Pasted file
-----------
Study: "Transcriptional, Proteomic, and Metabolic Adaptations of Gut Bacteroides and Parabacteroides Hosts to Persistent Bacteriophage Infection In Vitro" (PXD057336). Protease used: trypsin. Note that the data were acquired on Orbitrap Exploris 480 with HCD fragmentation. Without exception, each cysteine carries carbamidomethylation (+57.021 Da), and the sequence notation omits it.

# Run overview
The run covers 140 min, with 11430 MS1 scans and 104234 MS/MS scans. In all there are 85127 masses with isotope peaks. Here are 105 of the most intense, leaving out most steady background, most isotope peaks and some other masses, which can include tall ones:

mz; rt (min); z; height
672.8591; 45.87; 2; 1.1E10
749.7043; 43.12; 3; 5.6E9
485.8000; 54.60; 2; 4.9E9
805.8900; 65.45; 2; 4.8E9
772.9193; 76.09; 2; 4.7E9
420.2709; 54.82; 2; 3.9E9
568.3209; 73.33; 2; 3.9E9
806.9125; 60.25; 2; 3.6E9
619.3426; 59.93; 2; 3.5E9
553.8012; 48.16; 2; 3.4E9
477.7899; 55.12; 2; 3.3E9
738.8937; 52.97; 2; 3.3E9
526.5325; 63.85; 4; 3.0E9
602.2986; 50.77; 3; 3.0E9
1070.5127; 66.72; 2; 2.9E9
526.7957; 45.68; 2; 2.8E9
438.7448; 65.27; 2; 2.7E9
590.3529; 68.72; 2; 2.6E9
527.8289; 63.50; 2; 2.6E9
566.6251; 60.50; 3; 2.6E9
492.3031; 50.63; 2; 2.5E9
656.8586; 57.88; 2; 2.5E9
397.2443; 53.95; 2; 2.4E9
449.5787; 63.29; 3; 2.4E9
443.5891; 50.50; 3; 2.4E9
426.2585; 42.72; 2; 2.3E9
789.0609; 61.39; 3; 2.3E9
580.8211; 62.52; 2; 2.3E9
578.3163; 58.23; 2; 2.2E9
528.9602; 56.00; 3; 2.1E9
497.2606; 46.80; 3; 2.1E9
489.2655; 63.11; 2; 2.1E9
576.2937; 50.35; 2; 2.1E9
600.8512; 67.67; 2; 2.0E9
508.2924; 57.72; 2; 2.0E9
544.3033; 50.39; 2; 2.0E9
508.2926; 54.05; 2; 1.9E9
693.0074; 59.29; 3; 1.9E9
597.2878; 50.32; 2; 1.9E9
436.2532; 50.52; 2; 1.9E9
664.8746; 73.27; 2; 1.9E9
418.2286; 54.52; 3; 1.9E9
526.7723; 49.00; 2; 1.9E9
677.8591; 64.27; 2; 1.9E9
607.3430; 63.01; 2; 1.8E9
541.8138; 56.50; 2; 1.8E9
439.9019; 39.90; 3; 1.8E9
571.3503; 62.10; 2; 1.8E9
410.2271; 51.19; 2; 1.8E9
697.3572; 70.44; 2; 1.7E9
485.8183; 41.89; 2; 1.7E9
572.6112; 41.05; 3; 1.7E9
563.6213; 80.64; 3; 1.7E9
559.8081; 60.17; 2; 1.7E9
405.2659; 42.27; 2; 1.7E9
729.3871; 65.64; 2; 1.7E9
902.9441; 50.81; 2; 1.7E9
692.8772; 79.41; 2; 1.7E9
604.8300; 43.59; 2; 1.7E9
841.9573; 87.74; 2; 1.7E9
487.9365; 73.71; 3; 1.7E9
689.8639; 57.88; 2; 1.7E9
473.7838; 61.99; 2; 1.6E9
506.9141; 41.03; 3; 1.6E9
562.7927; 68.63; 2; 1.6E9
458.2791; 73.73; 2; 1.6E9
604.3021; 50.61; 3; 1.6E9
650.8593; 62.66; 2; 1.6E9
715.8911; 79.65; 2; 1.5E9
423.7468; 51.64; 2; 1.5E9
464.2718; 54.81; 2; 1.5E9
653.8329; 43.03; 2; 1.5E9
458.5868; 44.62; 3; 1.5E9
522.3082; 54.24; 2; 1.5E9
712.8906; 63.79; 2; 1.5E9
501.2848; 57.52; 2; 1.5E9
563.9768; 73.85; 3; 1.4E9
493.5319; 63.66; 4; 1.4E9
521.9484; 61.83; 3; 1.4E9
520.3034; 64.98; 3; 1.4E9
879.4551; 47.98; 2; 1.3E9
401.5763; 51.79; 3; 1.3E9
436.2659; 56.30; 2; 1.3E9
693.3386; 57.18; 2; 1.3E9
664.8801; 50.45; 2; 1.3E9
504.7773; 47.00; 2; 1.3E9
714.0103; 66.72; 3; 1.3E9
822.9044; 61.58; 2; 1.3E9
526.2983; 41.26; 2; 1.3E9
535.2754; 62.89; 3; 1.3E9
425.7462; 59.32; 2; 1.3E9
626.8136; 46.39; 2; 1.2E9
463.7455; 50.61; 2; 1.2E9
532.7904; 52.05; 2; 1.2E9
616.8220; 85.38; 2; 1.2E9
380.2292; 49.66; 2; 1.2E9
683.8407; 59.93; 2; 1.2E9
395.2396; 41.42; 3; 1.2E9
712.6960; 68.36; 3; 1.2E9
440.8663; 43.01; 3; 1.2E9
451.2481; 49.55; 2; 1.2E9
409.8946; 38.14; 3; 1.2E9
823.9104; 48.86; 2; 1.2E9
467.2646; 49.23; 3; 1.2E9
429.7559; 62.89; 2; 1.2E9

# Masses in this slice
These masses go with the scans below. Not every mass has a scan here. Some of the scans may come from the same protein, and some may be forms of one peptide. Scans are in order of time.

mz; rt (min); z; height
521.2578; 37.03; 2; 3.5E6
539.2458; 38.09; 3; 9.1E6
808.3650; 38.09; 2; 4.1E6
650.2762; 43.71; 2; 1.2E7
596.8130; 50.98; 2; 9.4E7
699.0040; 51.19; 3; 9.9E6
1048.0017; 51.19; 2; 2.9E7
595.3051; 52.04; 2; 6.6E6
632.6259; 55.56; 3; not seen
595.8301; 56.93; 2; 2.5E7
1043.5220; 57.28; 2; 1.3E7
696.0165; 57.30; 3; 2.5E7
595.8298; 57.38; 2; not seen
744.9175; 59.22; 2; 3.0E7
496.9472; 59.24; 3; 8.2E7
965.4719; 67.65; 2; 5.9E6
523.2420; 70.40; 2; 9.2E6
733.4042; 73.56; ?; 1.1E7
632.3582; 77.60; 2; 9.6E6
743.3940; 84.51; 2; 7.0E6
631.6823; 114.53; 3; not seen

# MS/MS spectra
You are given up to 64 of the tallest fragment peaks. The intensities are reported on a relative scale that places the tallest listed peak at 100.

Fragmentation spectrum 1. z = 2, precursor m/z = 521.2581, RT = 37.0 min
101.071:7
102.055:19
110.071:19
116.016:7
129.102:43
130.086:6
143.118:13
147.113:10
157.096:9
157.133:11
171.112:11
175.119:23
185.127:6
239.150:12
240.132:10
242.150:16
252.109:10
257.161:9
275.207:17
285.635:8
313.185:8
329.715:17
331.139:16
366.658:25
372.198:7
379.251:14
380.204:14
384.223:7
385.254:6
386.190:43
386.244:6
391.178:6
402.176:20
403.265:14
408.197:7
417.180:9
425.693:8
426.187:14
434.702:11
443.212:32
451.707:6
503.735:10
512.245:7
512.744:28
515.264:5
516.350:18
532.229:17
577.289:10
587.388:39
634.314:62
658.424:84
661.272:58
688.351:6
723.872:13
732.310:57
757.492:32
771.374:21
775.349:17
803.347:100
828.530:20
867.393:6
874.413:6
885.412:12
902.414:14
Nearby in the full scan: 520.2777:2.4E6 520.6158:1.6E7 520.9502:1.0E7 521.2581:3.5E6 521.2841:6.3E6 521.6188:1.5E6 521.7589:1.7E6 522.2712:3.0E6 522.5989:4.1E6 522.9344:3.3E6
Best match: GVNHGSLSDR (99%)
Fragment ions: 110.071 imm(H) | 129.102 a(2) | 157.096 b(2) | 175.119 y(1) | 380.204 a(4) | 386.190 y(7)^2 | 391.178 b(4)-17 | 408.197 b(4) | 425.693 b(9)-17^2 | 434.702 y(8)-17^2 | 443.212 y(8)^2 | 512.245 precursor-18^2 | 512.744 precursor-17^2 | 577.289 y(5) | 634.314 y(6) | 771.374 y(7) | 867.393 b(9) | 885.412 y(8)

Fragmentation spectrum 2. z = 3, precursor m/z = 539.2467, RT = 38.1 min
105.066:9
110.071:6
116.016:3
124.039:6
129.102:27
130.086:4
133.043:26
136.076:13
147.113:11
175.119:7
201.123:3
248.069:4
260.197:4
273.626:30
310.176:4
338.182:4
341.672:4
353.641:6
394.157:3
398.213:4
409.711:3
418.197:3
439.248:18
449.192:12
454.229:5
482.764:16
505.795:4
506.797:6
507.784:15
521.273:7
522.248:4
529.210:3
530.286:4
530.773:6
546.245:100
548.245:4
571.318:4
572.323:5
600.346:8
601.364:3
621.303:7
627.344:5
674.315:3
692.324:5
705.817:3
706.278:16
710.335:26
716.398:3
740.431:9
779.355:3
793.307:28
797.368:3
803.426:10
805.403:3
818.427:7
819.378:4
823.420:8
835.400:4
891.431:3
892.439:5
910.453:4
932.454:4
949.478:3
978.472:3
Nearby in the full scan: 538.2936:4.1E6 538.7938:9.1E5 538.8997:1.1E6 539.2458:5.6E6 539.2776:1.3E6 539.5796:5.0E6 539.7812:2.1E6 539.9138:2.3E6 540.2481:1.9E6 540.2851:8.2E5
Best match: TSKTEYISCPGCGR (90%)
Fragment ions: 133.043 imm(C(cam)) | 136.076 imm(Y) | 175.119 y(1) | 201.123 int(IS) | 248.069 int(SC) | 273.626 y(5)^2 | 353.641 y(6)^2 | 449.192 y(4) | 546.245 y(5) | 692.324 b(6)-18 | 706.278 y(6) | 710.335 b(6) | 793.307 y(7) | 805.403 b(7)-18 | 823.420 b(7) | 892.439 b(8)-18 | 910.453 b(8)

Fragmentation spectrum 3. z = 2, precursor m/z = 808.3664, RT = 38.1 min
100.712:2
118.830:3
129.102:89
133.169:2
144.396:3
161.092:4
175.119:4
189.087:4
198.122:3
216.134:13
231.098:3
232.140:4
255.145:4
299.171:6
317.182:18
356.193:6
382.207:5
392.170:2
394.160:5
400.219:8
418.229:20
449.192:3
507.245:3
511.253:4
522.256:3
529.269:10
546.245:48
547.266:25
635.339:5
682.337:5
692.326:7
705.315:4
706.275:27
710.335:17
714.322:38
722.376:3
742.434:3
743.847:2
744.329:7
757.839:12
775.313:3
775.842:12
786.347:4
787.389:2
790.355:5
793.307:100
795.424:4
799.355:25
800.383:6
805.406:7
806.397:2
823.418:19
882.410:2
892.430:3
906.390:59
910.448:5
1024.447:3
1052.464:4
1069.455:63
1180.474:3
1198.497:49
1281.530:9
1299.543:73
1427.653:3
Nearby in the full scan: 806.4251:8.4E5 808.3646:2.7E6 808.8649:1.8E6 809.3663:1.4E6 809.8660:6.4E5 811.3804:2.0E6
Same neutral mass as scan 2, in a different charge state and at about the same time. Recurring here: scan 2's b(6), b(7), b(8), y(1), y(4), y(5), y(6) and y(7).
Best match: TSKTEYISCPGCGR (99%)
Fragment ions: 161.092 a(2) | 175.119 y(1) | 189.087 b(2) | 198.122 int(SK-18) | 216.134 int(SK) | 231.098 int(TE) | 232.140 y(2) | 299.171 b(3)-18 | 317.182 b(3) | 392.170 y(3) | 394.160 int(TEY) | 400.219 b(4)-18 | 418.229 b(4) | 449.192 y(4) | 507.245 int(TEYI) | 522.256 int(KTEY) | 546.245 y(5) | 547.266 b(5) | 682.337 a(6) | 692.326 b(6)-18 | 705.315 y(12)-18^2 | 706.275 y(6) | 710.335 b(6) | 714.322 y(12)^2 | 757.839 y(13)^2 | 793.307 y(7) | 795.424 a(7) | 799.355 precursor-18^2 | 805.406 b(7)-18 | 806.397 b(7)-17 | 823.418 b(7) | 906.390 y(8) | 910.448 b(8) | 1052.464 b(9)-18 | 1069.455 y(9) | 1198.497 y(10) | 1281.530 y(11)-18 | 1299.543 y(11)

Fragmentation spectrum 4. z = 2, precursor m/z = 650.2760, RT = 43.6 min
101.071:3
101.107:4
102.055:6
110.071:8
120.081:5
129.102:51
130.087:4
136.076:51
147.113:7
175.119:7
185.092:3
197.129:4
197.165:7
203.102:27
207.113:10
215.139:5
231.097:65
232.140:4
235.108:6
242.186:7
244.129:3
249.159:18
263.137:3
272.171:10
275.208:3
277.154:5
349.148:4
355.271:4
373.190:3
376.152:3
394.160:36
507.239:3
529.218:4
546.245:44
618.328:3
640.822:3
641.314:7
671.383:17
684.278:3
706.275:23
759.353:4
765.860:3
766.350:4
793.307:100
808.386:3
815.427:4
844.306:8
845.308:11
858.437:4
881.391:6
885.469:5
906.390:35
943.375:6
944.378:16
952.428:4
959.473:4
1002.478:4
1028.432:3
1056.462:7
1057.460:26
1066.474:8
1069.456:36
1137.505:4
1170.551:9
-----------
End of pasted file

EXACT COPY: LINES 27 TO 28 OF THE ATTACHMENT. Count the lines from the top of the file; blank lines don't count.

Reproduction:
397.2443; 53.95; 2; 2.4E9
449.5787; 63.29; 3; 2.4E9